I’m on a study tour through South India, visiting different National Parks and scientific institutes. Today was my first day, and already, the lectures we had were extremely interesting…
One of the lectures I really found fascinating was given by Amit Jose Kurian, a research scholar at the Ashoka Trust for Research in Ecology and Environment (ATREE). It was about shifting cultivation, also called slash-and-burn cultivation or jhum cultivation. The question he intrigued us with was this-
Does shifting cultivation really lead to land degradation or is that a misconception?
What is shifting cultivation?
A simple Google search gives us this definition for this form of agriculture-
Shifting cultivation is a form of agriculture in which plots of land are cultivated temporarily, then abandoned so that the land can revert to it’s natural state, while the farmer moves on to the next piece of land.
The farmer then returns to this land (called fallow) after a few years to repeat the process. In this way, he goes round and round an area of land reusing and managing different patches of land.
The issue of fallow length
The time taken for a farmer to return to a plot of land to recultivate it, is called fallow length. Ideally, this should be about a few years. Every plot of land is cultivated for about two years (or two harvests), before moving on. And then, the farmer returns to the this plot after 4-5 years. During this time, the forest in this plot regrows and renourishes the soil.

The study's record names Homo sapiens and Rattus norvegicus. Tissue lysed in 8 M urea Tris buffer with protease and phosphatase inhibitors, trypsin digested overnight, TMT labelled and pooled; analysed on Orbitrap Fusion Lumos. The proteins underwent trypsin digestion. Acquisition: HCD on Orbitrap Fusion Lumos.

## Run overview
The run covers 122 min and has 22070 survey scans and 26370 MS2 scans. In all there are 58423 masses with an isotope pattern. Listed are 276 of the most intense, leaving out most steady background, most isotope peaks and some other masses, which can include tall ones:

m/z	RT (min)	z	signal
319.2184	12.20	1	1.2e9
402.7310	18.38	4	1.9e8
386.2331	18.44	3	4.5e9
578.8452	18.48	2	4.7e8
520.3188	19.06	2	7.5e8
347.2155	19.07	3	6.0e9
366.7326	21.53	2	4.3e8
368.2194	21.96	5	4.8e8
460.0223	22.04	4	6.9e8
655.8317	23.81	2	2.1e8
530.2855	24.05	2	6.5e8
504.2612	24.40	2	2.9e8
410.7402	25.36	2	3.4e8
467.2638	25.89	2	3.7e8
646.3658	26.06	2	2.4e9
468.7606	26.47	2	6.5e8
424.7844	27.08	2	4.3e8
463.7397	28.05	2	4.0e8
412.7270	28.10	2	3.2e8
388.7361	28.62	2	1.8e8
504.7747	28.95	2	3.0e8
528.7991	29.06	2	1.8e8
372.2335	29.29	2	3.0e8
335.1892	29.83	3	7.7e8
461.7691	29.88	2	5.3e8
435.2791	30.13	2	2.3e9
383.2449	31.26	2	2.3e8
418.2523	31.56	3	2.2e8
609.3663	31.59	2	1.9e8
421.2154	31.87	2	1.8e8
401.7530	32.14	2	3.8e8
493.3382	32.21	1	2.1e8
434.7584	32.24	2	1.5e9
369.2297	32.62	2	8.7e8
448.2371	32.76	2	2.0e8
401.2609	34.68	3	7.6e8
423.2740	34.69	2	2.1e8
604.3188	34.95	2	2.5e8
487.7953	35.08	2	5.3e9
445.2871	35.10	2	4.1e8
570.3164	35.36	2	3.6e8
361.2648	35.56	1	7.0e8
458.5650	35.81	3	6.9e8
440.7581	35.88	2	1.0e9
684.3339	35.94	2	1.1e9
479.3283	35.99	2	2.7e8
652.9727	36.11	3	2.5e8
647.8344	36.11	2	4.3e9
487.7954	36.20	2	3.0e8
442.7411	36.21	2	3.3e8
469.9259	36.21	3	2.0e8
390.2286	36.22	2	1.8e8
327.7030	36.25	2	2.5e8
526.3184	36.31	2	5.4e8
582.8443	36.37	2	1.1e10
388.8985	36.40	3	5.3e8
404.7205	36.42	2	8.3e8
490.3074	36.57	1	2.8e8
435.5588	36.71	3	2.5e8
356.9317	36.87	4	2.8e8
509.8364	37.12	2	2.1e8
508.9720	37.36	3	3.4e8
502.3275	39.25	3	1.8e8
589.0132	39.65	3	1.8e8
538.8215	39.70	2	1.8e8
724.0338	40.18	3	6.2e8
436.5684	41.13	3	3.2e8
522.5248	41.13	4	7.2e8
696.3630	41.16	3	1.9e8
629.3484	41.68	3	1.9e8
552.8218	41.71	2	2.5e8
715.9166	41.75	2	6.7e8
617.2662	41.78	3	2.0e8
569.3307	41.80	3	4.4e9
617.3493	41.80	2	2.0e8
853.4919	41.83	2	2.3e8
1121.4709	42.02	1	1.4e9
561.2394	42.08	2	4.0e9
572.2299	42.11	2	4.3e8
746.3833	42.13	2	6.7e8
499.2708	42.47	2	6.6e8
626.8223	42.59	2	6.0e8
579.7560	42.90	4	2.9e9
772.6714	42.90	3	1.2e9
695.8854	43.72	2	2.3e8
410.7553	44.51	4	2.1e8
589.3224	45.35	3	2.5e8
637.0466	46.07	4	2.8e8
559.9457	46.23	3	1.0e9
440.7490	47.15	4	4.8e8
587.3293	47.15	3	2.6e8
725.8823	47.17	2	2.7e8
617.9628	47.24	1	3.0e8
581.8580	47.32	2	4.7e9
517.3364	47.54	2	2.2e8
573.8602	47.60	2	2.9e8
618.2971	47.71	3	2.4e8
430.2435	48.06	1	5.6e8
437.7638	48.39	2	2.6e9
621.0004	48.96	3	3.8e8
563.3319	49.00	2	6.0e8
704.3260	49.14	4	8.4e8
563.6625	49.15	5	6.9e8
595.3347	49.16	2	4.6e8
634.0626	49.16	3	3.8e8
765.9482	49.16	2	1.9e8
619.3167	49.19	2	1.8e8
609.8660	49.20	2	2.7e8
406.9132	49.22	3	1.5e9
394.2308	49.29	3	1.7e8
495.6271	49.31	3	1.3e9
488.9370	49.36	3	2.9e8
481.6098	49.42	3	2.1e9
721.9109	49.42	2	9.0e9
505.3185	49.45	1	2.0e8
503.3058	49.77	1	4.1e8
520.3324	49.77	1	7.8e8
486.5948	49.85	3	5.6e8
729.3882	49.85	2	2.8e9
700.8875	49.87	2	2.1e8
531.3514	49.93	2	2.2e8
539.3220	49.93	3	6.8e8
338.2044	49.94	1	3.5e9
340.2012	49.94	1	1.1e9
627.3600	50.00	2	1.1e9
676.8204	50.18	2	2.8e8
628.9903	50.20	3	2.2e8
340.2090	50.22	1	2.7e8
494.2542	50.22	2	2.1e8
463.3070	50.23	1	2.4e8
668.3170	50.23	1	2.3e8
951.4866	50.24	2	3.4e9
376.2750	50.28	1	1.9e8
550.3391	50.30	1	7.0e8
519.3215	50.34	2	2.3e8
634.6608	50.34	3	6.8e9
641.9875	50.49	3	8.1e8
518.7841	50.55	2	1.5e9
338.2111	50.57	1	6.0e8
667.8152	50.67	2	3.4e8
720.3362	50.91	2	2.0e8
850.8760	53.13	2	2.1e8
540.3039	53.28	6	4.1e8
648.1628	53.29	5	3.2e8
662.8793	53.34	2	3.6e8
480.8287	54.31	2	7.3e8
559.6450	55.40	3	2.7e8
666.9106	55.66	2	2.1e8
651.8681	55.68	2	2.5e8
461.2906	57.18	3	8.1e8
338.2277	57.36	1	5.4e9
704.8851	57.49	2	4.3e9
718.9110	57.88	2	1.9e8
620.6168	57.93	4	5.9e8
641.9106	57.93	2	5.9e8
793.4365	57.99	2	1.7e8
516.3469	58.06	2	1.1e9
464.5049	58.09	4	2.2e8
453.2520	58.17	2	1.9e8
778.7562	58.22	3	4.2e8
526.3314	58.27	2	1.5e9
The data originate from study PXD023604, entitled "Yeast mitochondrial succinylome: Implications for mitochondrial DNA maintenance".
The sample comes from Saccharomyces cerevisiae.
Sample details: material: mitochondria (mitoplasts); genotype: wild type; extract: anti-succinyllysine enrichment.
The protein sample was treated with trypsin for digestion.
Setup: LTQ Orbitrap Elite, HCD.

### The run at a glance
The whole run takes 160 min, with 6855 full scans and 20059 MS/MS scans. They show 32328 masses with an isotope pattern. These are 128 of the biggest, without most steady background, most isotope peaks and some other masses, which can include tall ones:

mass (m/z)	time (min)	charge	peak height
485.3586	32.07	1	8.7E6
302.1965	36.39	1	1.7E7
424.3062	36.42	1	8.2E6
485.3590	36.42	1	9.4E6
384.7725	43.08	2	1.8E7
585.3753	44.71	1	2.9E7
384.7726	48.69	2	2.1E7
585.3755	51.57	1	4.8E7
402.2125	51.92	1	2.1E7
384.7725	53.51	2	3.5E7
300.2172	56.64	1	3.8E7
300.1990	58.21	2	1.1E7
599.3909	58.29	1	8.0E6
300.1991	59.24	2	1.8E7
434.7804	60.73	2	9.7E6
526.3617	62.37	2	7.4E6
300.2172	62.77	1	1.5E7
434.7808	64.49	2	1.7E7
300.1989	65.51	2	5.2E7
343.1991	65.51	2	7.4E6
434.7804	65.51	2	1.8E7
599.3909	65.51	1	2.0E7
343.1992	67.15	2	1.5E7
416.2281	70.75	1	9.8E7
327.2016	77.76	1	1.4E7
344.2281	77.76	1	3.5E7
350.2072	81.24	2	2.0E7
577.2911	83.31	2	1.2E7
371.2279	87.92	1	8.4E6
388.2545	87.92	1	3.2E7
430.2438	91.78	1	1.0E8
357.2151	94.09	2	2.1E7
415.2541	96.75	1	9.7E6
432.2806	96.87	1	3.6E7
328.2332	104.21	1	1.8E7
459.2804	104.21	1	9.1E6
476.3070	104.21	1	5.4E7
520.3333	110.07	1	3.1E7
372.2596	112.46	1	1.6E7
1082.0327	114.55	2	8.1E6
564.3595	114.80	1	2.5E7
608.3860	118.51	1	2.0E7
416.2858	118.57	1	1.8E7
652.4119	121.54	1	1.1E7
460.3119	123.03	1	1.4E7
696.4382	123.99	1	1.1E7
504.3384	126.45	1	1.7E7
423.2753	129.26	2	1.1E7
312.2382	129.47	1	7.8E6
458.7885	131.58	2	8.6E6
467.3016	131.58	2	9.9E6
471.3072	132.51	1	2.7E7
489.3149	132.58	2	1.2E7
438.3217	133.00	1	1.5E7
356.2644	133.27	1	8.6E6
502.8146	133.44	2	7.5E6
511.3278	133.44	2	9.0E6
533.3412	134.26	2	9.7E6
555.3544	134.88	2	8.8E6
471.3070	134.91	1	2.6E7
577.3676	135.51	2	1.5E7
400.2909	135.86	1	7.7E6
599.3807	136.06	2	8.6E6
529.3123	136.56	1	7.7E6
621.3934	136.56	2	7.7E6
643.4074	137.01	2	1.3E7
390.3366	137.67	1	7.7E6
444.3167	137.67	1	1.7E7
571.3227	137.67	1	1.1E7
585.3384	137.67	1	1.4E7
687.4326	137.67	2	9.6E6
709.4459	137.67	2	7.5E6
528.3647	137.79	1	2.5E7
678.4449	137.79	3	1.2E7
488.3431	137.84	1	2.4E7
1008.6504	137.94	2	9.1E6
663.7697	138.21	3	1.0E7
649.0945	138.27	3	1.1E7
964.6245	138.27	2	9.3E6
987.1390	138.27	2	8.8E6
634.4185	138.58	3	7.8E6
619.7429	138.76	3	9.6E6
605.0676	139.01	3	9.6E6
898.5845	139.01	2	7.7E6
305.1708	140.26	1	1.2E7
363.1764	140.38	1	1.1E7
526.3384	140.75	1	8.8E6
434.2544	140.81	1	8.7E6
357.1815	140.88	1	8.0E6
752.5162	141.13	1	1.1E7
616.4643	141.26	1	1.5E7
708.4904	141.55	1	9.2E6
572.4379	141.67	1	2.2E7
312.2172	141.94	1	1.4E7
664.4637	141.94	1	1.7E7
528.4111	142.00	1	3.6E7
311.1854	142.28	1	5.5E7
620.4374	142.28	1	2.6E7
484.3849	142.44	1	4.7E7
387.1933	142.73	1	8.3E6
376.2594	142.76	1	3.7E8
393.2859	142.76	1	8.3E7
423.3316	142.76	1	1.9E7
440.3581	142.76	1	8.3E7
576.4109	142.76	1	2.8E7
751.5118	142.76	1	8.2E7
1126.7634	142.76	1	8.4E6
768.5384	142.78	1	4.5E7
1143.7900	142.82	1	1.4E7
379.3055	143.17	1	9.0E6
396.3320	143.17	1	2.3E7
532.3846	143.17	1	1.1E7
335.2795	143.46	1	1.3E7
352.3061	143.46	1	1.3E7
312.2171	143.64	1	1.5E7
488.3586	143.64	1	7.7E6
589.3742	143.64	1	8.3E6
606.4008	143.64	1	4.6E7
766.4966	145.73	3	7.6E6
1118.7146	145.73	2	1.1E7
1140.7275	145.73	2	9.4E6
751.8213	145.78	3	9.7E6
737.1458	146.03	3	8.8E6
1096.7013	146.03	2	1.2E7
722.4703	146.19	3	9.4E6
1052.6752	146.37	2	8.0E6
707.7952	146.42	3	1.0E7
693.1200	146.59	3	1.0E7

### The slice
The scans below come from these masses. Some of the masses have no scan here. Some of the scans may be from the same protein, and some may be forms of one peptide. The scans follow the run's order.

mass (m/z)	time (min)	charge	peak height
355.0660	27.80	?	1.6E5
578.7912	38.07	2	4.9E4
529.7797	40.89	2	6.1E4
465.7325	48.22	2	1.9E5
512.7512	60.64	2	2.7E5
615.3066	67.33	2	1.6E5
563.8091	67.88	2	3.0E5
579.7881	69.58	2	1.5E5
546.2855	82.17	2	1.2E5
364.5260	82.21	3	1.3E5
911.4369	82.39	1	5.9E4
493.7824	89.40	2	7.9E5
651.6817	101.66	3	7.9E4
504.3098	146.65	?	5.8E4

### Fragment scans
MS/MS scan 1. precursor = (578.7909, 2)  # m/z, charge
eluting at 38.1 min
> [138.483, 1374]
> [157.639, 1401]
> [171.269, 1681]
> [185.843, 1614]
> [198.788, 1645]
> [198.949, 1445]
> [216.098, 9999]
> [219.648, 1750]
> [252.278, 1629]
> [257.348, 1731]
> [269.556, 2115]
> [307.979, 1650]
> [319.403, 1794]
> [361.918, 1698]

Recently, reports have indicated that the fallow length has been decreasing, and the plots of forest land are being increasingly cultivated and much higher frequencies. Why is that so? Is it just because of increasing demands from population growth or is there another reason behind it?
The “primitive” form of agriculture
The British were very surprised to see this form of agriculture being practiced, and called it primitive and unsustainable. Since then, the disadvantages of shifting cultivation has been widely publicized. The shortening of fallow lengths has been accused of decreasing productivity of the land and ultimately, the land becomes infertile.
The British solution to this was the lucrative plantations of timber species, and other trees that are widely used for a variety of purposes. They argued that this would maintain the forest cover, as well as provide livelihoods for the people using shifting cultivation.
The flip side
But shifting cultivation has not stopped. Instead, shifting cultivation as well as plantations are being practiced side by side.
The problem with this is that plantations take up years to produce a harvest. Meanwhile, the land on which the plantations are planted are out of the usable area of land. It cannot be circulated back. This leaves very little land left to practice agriculture in. THAT is why, fallow lengths have been decreasing. And this could ultimately be the reason for the decreasing productivity in the plot lands and the fast decline of forests and regrowths.
So, the “advanced” form of agriculture turned out to be a huge reason for the disadvantages of shifting cultivation. If not for this alternative, may be the fallow length would be around a decade, allowing for a better, more sustainable use of resources.
All images from Google Images.